Commuters on the Central line this morning became the latest to suffer delays caused by theft of copper cable.
The price of copper has soared in recent years, making it suddenly more attractive to thieves who pull out lines attached to track signals and bring the service to a halt, leaving commuters cooling their heels and maintenance staff scrambling to repair it. In the last year or so, London-bound services on First Great Western, National Express East Anglia and c2c have all suffered severe delays as a result of metal thefts and even the Eurostar didn’t escape unscathed.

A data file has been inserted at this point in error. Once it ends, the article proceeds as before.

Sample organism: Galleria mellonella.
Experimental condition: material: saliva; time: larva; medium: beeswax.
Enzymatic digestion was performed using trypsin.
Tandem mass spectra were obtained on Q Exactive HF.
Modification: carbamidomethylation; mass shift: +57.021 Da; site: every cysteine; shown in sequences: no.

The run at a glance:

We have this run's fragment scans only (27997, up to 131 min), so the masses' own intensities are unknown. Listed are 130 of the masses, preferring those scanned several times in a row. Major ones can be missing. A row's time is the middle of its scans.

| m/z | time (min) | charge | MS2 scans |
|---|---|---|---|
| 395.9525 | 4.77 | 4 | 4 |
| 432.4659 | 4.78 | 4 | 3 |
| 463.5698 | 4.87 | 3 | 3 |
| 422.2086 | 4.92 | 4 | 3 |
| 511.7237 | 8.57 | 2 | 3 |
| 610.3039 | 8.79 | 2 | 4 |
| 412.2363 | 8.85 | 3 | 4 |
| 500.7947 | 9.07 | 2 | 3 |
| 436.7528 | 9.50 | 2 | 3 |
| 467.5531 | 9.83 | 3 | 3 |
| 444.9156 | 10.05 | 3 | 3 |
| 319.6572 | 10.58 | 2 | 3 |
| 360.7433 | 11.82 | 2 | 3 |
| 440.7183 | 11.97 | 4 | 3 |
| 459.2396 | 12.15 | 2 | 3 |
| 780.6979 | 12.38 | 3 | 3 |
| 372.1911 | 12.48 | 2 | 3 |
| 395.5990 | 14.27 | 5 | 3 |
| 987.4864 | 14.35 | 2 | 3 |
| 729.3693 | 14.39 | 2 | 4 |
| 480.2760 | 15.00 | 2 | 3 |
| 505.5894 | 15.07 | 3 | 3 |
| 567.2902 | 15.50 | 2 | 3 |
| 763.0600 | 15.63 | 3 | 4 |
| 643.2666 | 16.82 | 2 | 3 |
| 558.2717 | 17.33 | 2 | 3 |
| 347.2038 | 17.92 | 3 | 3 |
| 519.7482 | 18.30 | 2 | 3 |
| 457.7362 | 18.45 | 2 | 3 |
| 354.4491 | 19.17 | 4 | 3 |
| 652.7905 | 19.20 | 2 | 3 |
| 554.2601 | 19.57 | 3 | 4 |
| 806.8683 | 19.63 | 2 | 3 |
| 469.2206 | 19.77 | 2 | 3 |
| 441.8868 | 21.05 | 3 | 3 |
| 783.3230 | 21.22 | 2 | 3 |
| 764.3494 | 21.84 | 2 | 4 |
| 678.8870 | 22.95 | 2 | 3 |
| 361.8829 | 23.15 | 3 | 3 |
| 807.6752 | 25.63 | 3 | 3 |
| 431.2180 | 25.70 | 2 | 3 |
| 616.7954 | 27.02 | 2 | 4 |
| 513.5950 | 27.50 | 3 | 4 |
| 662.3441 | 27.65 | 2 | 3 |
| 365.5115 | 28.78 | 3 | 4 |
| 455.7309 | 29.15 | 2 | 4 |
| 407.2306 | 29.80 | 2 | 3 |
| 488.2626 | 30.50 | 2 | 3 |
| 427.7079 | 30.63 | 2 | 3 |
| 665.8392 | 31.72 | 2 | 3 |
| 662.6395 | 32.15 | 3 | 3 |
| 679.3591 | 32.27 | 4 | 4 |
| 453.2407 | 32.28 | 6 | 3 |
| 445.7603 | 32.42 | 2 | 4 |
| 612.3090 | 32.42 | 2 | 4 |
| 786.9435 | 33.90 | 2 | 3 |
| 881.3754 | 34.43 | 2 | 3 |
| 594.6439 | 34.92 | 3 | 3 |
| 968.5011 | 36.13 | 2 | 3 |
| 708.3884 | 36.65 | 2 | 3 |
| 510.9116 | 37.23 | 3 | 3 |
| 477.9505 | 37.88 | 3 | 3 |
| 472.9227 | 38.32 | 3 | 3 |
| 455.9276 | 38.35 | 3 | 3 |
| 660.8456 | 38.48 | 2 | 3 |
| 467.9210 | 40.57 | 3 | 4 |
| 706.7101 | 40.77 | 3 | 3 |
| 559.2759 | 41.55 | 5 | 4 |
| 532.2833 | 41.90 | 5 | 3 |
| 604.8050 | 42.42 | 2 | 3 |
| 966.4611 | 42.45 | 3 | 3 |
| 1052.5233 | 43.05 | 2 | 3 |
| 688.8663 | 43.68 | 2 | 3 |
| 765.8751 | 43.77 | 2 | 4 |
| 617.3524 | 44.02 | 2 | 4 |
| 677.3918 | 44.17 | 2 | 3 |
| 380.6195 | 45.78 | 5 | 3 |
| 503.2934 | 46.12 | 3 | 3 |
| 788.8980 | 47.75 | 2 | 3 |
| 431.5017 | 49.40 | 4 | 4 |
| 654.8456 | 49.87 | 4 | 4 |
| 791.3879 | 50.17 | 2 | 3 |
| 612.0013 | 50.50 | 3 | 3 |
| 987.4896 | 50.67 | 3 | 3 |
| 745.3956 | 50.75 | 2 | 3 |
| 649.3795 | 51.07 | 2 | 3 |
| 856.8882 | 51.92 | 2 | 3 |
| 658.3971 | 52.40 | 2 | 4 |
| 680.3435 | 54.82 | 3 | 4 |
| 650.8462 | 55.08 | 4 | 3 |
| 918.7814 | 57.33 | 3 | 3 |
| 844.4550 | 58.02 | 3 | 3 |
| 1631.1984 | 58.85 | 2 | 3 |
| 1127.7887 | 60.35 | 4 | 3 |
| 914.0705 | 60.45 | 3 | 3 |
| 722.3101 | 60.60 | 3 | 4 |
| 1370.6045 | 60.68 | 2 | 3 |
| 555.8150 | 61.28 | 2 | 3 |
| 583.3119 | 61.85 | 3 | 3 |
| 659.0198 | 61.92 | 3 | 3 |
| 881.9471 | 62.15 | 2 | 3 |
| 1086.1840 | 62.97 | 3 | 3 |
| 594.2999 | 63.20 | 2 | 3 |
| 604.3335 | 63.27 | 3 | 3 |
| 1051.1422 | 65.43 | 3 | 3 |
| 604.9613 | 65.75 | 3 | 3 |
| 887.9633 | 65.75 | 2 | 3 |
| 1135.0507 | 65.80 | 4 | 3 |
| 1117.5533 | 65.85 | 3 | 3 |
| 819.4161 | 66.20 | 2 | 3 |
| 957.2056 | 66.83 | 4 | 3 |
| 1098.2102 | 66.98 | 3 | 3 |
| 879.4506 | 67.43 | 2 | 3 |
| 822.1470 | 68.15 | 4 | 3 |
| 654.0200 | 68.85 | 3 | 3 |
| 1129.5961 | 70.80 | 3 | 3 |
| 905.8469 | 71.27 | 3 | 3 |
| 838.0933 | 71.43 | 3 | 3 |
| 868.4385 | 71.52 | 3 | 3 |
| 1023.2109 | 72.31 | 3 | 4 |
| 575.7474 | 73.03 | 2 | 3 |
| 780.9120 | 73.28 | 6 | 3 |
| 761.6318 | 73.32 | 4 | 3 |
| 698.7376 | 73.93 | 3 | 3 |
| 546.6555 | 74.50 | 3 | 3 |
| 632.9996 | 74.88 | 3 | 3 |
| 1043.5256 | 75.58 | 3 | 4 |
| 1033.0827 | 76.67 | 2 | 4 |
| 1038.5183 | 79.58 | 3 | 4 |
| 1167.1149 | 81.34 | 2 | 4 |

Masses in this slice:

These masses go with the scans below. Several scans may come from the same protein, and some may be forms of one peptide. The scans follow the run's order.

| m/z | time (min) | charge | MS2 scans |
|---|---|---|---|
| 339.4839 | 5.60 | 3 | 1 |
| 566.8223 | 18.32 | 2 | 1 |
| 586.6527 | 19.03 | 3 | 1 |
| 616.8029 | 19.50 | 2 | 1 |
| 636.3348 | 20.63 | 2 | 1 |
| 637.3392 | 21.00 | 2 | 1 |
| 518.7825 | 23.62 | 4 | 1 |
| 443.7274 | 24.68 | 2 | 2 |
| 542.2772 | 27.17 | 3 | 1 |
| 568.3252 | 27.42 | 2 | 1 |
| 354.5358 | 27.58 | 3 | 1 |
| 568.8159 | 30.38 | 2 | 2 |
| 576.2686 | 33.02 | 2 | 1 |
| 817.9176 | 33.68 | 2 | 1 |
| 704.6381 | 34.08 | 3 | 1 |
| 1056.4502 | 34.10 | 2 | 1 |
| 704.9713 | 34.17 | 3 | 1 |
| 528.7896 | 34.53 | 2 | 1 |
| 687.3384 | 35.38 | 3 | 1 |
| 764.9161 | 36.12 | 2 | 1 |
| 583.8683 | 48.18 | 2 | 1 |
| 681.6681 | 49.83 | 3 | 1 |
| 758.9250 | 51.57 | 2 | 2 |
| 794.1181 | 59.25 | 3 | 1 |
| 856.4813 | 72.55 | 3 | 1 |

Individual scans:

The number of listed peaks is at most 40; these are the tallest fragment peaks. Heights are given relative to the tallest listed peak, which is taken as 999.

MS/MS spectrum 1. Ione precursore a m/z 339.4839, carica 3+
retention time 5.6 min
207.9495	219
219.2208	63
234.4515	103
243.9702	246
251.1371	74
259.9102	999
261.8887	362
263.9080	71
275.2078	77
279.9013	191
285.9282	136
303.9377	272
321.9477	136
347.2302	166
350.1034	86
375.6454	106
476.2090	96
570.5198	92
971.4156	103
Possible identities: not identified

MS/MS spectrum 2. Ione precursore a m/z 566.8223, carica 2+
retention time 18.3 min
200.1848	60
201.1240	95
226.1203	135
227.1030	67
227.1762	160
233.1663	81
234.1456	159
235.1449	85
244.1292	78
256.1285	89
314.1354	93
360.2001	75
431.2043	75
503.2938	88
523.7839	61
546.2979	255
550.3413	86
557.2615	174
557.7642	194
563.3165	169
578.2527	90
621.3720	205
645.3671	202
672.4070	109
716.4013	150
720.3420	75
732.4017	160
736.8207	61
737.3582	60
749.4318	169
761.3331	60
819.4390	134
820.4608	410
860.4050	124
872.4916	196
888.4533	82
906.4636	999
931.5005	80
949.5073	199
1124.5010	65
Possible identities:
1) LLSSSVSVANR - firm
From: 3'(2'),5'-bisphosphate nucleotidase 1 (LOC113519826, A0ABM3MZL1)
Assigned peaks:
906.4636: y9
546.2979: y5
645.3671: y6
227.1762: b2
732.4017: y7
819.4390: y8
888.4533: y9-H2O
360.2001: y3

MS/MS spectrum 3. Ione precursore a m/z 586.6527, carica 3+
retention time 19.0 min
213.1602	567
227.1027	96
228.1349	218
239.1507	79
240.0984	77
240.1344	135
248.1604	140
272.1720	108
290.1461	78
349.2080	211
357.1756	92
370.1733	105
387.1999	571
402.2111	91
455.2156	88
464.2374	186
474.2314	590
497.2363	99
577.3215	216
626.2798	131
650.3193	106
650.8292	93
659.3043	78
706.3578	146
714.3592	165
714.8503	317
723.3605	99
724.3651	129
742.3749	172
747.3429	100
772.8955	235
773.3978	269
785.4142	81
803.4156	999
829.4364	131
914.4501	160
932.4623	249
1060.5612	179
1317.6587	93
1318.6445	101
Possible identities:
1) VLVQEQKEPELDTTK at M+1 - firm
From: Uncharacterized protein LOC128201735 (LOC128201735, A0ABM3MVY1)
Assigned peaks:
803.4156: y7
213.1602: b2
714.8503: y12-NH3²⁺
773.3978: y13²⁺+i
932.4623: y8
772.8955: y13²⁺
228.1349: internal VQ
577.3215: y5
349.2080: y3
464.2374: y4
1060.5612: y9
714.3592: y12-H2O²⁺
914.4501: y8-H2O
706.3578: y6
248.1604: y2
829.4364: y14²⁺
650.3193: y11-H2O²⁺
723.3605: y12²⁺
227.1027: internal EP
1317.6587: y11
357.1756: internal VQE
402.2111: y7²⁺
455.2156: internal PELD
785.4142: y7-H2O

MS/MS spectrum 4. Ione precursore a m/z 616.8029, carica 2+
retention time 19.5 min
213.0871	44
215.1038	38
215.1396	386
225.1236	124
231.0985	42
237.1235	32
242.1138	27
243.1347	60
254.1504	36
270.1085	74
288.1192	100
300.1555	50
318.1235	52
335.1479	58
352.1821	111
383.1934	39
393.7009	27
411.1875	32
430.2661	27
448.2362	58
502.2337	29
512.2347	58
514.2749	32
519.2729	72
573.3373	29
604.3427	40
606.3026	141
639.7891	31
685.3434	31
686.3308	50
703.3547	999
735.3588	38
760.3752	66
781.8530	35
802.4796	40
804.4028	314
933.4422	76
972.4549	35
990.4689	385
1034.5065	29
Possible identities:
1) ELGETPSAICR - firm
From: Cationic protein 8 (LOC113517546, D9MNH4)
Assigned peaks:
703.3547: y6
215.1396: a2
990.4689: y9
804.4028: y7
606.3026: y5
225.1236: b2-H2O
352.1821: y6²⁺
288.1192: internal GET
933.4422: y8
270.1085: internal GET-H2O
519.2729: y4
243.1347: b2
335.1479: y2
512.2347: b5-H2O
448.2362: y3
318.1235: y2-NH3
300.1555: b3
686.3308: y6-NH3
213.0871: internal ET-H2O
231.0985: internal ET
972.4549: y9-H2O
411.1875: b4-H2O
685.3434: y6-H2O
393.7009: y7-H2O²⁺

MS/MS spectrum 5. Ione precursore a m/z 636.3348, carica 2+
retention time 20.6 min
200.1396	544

Escaping unscathed is one of the obvious risks involved with stealing lines from railways – a man was killed last year while trying to steal cables in Tilbury and five more men felt the long arm of the British Transport Police when they were convicted last month for the same crime. Bob Crow grabbed the opportunity to chalk it up to the disputed cuts in staffing levels, but it’s hard to imagine how nightly lineside patrols could cover the hundreds of miles of track involved and a TfL spokesman responded: ‘There has been no change to the frequency of track inspections in this area, so the RMT claims are simply untrue.’